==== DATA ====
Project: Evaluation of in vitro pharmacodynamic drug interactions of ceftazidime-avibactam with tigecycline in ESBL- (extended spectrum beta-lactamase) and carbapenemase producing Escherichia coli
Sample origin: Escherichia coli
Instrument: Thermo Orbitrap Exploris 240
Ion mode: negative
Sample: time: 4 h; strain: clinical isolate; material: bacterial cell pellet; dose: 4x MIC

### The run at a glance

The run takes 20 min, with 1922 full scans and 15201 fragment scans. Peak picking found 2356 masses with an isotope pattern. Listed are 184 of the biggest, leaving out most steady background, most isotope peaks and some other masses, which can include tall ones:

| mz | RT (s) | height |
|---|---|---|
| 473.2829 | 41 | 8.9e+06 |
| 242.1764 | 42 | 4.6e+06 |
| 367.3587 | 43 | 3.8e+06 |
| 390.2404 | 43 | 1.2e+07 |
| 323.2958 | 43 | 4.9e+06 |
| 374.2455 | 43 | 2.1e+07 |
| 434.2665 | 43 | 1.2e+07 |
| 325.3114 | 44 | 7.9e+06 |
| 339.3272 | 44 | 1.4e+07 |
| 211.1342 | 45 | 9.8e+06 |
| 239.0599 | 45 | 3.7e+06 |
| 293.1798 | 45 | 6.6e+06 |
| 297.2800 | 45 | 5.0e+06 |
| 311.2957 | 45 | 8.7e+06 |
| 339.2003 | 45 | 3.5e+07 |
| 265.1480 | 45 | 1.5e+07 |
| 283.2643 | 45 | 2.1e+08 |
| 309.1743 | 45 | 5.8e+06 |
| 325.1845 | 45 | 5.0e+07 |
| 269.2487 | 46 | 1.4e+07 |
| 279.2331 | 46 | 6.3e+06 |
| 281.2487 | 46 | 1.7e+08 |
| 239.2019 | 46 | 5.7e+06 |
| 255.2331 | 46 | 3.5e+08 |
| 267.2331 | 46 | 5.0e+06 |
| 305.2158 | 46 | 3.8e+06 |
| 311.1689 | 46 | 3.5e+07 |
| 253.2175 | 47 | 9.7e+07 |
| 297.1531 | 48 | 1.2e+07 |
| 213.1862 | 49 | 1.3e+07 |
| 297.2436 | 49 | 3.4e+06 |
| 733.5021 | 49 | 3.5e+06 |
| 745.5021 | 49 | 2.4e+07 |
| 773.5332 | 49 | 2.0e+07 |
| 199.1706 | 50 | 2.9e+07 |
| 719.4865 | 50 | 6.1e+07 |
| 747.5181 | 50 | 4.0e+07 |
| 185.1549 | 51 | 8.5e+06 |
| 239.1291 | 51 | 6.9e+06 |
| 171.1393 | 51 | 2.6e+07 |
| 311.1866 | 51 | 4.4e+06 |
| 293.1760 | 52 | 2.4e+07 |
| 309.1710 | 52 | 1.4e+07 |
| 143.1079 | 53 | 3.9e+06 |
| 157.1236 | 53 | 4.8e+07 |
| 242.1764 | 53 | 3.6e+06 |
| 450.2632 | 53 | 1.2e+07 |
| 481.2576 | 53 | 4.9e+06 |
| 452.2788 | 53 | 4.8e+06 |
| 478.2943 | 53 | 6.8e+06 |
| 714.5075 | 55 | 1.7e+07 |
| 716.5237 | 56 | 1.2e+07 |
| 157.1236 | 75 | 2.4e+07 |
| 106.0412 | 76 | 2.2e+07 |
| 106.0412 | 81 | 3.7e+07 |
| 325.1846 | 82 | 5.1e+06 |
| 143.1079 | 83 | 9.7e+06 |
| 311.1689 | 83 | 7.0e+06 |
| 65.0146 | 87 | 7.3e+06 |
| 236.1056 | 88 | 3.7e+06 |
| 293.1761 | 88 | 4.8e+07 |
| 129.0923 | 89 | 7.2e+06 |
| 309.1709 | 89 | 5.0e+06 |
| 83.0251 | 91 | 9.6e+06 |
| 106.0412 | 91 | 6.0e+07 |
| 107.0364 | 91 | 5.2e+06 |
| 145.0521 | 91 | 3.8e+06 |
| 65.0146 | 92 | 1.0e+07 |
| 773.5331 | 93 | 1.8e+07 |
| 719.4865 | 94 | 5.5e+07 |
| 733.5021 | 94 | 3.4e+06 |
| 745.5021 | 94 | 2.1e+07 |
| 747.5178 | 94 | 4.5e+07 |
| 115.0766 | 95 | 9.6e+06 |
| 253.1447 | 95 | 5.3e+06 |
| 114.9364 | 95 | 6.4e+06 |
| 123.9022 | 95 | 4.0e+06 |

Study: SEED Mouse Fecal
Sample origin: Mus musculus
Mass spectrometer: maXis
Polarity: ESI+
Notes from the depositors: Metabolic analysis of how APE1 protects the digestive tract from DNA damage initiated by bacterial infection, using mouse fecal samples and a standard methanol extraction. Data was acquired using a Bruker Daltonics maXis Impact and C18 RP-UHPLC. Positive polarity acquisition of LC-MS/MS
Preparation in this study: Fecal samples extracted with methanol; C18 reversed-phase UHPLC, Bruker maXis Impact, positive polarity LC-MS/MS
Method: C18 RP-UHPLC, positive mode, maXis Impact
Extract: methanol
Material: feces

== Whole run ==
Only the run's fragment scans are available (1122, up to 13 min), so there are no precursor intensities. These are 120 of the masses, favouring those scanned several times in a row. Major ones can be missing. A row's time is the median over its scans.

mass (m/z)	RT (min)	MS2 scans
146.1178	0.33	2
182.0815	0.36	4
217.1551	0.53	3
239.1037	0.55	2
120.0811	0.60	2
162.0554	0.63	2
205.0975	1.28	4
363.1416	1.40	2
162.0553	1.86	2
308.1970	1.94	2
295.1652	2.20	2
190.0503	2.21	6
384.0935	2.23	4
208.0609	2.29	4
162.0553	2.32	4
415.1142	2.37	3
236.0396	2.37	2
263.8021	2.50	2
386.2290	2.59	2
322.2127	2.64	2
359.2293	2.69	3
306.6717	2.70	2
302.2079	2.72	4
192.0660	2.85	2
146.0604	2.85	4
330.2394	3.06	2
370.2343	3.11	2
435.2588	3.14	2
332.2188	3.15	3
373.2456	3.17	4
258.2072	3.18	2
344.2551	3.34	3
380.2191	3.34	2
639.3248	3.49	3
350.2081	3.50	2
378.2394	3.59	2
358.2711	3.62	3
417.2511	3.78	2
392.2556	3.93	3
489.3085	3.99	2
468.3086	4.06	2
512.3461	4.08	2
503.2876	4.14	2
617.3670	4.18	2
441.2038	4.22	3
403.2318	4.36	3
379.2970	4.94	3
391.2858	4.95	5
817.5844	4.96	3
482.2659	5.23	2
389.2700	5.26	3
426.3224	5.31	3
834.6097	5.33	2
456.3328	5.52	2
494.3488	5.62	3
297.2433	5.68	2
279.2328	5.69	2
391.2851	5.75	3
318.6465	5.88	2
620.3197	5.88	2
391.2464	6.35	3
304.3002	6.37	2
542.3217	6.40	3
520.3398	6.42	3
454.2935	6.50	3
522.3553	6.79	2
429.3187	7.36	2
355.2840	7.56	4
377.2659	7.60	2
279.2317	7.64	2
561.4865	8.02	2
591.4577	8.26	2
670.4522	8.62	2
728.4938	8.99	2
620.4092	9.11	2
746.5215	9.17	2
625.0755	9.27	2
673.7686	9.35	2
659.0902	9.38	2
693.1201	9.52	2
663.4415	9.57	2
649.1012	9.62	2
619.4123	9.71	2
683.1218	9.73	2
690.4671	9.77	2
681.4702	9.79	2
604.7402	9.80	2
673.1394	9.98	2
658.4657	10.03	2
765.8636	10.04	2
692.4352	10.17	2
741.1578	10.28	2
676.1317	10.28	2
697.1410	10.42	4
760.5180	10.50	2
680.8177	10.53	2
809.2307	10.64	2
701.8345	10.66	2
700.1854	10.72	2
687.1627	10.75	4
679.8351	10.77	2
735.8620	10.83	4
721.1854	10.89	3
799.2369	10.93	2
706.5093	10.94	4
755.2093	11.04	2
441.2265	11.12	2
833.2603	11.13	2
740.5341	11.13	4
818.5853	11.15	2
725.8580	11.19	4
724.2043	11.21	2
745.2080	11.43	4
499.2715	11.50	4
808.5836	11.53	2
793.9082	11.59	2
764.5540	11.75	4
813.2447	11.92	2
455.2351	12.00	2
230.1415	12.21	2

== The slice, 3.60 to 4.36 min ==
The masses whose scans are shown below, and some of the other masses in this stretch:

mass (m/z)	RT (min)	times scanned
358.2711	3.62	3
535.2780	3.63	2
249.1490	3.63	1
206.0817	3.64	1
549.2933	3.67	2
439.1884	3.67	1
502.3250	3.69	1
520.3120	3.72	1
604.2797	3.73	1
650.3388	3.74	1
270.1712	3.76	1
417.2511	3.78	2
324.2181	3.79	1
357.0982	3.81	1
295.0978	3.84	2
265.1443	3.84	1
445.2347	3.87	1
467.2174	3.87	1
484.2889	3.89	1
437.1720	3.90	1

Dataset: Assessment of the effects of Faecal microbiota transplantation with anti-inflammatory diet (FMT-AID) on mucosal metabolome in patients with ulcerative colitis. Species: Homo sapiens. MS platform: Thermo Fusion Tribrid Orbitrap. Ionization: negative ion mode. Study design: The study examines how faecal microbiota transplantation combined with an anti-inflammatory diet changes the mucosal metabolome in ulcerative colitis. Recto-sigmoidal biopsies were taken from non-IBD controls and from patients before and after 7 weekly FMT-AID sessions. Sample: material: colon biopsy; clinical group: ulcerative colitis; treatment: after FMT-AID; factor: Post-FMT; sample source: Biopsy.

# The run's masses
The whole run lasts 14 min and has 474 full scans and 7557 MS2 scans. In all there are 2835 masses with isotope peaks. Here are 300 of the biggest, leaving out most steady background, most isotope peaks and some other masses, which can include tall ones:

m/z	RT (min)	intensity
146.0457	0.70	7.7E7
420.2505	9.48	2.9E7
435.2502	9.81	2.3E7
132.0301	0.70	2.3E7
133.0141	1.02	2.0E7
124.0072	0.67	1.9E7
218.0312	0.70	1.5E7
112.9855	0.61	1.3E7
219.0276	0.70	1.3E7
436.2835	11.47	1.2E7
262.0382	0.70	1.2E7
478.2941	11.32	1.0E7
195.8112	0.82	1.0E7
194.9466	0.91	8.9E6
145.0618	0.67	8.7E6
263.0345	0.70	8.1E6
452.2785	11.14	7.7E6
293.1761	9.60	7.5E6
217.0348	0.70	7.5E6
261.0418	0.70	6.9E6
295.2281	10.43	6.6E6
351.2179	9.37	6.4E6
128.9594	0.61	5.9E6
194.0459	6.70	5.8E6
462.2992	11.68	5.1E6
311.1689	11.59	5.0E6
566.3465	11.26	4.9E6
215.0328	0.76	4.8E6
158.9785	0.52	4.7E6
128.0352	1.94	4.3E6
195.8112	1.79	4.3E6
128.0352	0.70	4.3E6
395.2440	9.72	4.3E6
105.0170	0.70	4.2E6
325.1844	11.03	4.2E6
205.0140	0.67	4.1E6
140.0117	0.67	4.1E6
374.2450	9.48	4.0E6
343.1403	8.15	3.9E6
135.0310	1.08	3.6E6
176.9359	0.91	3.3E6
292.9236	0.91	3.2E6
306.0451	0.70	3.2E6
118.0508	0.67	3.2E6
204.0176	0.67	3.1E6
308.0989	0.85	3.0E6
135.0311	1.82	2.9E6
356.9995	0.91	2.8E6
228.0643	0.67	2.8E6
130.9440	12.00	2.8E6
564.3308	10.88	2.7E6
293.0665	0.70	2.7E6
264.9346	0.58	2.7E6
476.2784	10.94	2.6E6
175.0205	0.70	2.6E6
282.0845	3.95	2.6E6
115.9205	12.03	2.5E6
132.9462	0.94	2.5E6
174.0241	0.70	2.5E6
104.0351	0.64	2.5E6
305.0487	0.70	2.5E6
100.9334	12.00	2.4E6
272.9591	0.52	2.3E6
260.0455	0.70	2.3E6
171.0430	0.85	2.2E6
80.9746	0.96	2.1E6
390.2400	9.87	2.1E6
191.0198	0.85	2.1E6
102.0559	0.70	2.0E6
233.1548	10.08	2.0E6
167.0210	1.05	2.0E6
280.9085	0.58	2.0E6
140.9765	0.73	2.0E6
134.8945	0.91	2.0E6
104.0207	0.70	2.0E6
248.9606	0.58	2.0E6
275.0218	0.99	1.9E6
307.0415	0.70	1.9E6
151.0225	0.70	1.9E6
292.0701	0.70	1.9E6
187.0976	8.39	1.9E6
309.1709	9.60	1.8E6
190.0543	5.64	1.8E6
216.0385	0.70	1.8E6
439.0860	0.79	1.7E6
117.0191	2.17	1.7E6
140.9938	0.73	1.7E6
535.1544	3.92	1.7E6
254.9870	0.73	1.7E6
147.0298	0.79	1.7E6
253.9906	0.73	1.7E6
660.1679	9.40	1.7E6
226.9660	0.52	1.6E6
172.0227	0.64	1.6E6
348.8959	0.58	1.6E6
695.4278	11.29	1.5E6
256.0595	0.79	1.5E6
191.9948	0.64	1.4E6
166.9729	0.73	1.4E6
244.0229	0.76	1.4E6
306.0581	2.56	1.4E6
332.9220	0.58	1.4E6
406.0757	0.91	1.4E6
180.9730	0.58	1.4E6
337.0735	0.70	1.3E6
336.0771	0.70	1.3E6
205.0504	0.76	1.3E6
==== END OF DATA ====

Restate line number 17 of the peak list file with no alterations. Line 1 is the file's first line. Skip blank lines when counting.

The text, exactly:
| 325.3114 | 44 | 7.9e+06 |